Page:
Disclaimer: I still don't own them. Pity, that.

Story notes: This is set before a Question of Honor, while Tony is a police officer in Peoria. You do NOT need to read any of my other stories to understand this one.

Chapter warnings: None


"Hard to call it a party without sardines."

― Brandon Mull, The Candy Shop War

"Never miss a party...good for the nerves—like celery."

― F. Scott Fitzgerald, Gatsby Girls


Abby jumped down the half-crumbling sidewalk, landing one-legged—then both-legged, then one-legged again—on every single last crack. She'd always loved hopscotch—so much so that she periodically sketched a version in her driveway and gleefully disregarded the raised brows of her neighbors.

Of course, that might have had something to with the fact that she drew colorful skulls and organs in place of hopscotch squares.

Abby landed solidly on both feet, narrowly missing a tiny dandelion stubbornly growing through a fissure in the concrete. "Sorry, little sunshiny taraxacum," she apologized cheerfully. It didn't seem to understand she was addressing it—perhaps it wasn't accustomed to its formal Latin name—but she fancied it nodded back to her just the same, so as not to be rude. Anyway, nothing, not even a rather aloof flower, could dampen her mood today.

She was on an adventure.

Abby stood and gazed around her triumphantly, Gothic attire in striking contrast to the old-fashioned brick buildings surrounding her. Peoria was interesting. Granted, pretty much anywhere was interesting if you looked at it long enough, but not everywhere had The National Center for Agricultural Utilization Research, which was almost as fun to say as it was to visit.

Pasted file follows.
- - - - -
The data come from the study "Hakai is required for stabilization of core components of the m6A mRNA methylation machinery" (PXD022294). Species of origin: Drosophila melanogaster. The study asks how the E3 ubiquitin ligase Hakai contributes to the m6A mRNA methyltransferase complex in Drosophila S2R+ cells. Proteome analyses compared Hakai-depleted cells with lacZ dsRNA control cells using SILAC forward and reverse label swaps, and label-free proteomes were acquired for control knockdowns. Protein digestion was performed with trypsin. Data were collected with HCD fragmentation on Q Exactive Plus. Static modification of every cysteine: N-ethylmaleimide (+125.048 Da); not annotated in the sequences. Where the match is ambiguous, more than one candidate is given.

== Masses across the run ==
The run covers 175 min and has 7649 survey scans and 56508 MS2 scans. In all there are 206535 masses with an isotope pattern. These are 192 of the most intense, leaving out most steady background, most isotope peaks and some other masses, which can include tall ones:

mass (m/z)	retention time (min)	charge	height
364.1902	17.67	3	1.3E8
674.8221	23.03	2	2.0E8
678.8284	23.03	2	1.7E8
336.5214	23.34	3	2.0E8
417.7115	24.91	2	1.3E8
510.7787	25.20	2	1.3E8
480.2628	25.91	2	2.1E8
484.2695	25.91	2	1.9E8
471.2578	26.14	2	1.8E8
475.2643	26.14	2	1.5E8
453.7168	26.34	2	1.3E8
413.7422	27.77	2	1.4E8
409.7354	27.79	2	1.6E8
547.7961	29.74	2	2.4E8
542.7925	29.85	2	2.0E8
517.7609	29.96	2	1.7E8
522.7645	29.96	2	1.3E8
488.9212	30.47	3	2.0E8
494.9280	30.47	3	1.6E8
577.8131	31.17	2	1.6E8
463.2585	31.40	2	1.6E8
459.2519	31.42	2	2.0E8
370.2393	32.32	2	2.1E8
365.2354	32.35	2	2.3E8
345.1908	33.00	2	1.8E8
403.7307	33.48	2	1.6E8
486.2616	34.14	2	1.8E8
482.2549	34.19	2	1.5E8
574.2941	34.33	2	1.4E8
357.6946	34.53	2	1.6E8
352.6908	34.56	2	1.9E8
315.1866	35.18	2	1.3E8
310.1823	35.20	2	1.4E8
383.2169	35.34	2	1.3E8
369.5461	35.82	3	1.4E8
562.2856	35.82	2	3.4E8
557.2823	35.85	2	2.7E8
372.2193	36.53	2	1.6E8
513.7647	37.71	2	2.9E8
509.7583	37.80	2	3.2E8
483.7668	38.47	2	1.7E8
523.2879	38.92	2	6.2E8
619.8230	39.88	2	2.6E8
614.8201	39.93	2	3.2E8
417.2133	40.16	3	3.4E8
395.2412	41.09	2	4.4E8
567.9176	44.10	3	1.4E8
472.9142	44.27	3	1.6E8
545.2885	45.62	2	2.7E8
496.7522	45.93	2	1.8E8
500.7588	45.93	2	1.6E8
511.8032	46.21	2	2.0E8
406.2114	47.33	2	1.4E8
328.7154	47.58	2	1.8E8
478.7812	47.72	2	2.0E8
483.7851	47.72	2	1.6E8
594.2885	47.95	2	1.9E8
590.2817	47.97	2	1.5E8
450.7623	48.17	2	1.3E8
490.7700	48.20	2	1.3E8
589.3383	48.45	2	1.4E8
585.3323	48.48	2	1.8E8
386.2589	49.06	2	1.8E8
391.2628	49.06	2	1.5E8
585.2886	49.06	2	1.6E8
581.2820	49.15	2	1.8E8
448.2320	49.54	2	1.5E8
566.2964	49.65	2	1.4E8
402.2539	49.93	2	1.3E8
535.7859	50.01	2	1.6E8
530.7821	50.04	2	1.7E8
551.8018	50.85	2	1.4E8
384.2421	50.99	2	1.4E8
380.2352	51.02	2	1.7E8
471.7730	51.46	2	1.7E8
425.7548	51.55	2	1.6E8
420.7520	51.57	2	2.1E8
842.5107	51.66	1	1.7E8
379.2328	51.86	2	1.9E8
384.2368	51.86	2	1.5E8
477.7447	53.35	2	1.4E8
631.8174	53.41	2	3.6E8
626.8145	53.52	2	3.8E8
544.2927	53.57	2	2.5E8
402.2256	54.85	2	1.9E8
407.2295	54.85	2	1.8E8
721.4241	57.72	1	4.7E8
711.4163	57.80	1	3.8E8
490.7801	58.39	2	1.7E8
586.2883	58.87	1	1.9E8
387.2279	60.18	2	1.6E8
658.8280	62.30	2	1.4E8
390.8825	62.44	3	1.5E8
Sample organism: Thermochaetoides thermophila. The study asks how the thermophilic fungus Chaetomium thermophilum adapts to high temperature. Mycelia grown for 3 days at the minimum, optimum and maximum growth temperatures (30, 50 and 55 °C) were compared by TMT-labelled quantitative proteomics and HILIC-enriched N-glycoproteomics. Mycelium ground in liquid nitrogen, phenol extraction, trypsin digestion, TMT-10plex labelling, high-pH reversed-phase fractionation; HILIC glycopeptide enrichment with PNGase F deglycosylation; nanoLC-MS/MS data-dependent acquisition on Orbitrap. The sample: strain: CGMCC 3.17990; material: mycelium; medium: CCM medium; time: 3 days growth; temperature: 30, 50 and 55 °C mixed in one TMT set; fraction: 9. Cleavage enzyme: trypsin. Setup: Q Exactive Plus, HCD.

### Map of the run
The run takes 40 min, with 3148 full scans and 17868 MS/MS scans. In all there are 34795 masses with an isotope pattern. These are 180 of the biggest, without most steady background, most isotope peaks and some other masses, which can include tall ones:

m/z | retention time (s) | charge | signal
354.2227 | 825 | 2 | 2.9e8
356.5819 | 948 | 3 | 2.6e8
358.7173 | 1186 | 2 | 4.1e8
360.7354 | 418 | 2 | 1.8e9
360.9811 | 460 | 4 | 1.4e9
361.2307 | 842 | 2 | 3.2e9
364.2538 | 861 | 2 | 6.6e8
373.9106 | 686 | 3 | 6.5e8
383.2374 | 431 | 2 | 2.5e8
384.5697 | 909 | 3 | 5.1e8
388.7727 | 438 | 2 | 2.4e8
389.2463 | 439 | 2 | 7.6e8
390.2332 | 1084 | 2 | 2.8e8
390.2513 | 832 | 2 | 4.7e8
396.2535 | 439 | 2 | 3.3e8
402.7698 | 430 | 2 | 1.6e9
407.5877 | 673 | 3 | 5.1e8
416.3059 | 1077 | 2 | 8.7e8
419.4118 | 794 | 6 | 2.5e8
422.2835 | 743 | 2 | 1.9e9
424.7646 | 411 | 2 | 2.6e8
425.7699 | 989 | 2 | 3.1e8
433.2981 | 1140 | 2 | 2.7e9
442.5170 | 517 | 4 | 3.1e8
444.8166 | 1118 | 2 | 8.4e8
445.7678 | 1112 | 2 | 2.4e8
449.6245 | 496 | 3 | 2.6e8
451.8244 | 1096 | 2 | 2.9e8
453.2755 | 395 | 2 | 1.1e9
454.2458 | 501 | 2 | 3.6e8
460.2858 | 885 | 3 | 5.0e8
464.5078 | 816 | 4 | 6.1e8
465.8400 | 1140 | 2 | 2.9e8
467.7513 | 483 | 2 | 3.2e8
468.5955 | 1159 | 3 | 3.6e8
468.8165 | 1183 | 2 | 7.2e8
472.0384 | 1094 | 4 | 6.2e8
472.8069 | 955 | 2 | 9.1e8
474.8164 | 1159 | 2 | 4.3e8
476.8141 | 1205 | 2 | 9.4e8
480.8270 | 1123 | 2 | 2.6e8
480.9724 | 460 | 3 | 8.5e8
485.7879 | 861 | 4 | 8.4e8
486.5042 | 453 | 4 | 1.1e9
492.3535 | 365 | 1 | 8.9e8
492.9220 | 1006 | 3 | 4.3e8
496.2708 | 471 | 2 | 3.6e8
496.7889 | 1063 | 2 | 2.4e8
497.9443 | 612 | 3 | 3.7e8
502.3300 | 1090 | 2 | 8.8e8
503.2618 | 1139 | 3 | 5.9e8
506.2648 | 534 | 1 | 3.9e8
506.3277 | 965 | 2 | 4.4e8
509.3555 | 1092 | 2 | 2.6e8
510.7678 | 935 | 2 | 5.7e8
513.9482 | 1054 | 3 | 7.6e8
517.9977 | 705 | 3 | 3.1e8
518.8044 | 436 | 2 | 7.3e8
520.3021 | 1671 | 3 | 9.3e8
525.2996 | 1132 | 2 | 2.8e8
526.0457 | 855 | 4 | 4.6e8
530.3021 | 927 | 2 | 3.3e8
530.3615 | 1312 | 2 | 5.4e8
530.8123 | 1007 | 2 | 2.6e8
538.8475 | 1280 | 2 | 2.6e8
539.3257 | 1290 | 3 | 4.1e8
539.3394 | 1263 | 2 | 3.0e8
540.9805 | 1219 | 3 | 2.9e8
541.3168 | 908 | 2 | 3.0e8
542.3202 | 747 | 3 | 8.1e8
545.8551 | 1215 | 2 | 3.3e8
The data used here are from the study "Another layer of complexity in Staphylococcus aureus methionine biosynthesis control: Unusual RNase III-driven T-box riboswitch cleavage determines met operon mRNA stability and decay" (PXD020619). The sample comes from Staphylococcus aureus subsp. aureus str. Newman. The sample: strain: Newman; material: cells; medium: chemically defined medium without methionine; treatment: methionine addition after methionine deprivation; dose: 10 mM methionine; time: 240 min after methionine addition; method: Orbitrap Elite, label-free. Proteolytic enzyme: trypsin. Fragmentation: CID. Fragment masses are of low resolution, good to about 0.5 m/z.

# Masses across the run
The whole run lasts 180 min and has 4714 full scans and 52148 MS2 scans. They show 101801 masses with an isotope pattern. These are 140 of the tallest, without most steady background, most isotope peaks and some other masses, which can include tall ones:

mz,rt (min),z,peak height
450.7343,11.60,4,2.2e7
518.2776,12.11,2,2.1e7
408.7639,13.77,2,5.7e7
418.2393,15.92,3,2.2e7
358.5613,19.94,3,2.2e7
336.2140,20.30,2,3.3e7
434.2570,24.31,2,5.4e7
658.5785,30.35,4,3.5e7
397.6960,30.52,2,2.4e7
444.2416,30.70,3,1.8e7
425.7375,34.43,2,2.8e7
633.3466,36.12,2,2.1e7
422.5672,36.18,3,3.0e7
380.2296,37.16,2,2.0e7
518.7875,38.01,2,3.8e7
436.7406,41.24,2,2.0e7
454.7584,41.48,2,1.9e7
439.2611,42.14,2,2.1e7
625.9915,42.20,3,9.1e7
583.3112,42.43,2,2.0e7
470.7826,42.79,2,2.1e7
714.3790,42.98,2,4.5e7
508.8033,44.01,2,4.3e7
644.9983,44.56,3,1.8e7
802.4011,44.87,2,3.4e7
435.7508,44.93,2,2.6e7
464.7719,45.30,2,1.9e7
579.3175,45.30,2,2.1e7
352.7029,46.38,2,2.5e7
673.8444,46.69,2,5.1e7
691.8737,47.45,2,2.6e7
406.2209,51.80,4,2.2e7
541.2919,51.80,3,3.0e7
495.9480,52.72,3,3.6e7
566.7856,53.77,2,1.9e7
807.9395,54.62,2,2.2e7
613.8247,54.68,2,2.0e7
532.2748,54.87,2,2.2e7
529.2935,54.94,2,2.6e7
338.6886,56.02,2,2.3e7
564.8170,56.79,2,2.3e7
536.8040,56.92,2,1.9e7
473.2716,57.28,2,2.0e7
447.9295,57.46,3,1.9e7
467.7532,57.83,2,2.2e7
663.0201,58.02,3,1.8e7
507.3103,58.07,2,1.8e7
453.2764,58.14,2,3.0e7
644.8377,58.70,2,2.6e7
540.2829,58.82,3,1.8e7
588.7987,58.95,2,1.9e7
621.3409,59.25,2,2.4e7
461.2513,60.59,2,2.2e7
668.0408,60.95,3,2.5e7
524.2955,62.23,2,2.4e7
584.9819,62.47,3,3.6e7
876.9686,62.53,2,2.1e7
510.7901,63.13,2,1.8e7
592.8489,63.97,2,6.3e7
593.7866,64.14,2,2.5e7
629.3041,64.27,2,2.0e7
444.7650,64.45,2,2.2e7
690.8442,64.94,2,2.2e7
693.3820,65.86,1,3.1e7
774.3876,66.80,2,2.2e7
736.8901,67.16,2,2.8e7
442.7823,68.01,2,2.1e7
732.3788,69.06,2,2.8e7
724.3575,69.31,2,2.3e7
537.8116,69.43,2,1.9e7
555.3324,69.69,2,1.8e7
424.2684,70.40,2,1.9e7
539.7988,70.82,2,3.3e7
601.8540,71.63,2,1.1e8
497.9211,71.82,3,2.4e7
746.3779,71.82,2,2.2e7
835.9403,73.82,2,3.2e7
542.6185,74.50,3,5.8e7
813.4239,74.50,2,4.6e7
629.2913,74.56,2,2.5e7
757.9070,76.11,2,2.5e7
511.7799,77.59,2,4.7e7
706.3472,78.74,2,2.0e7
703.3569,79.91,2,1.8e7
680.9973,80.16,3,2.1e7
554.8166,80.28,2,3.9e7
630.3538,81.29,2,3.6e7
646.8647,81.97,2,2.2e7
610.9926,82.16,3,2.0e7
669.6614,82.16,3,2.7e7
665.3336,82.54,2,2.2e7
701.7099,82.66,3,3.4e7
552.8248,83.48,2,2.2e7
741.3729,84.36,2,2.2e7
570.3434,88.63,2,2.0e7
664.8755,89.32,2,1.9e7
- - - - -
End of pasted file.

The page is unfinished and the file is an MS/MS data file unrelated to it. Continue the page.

It had been a gloriously science-y day, and a wonderful start to her vacation—even though Gibbs had just blinked at her discouragingly when she announced her intended destination. In Gibbsspeak, that meant something like bewilderment, but she was perfectly happy to bewilder people so long as they loved her anyway.

Her stomach grumbled explosively, interrupting her satisfied perusal of her surroundings. She patted it encouragingly. "There, there, little fellow." Standing one-legged, like a stork—sometimes she made decisions better that way—Abby contemplated the long afternoon shadows, and the possibility of an early dinner.

A snack, she decided. But what, and where?

Her eyes lit upon a tiny little grocery across the street. Its neon sign dangled sideways, letters flickering as violently as a strobe light.

Perfect. It had character.

And if it had too much character, she had pepper spray.


One day, he would be able to afford food from somewhere other than Harvey's 24-Hour Groceries.

Tony DiNozzo, Cop Extraordinaire™, stared dolefully at the floppy, artificially orange sliced cheese he had in his hand. He'd eaten cheap grilled cheese every dinner for the last week, paired with equally regrettable canned green beans. But with student loans still to pay off, it was one simple way to cut costs.

The cheese wobbled unappealingly.

Glaring, Tony shoved it back into the glass cooler, and wandered over to the other side of the aisle, where withered produce lay in various stages of rigor mortis. A pair of bruised, long-past-prime tomatoes goggled at him, oozing faintly pinkish pulp from around their stems.

"No, Marcus, you can't have a lollipop. Courtney, can't you distract him?" Tony escaped from the tomatoes' horrifying gaze, attention drawn to the domestic drama playing out by the counter. A middle-aged woman, graying hair pinned flat to her scalp, fumbled with an armful of food, as her husband stood by, arms just managing to encompass a large package of toilet paper. Two children—a pint-sized boy in overalls, just tall enough to tug incessantly on his mother's elbow, and a slim, straggly-haired girl of perhaps eight—milled around their parents' feet.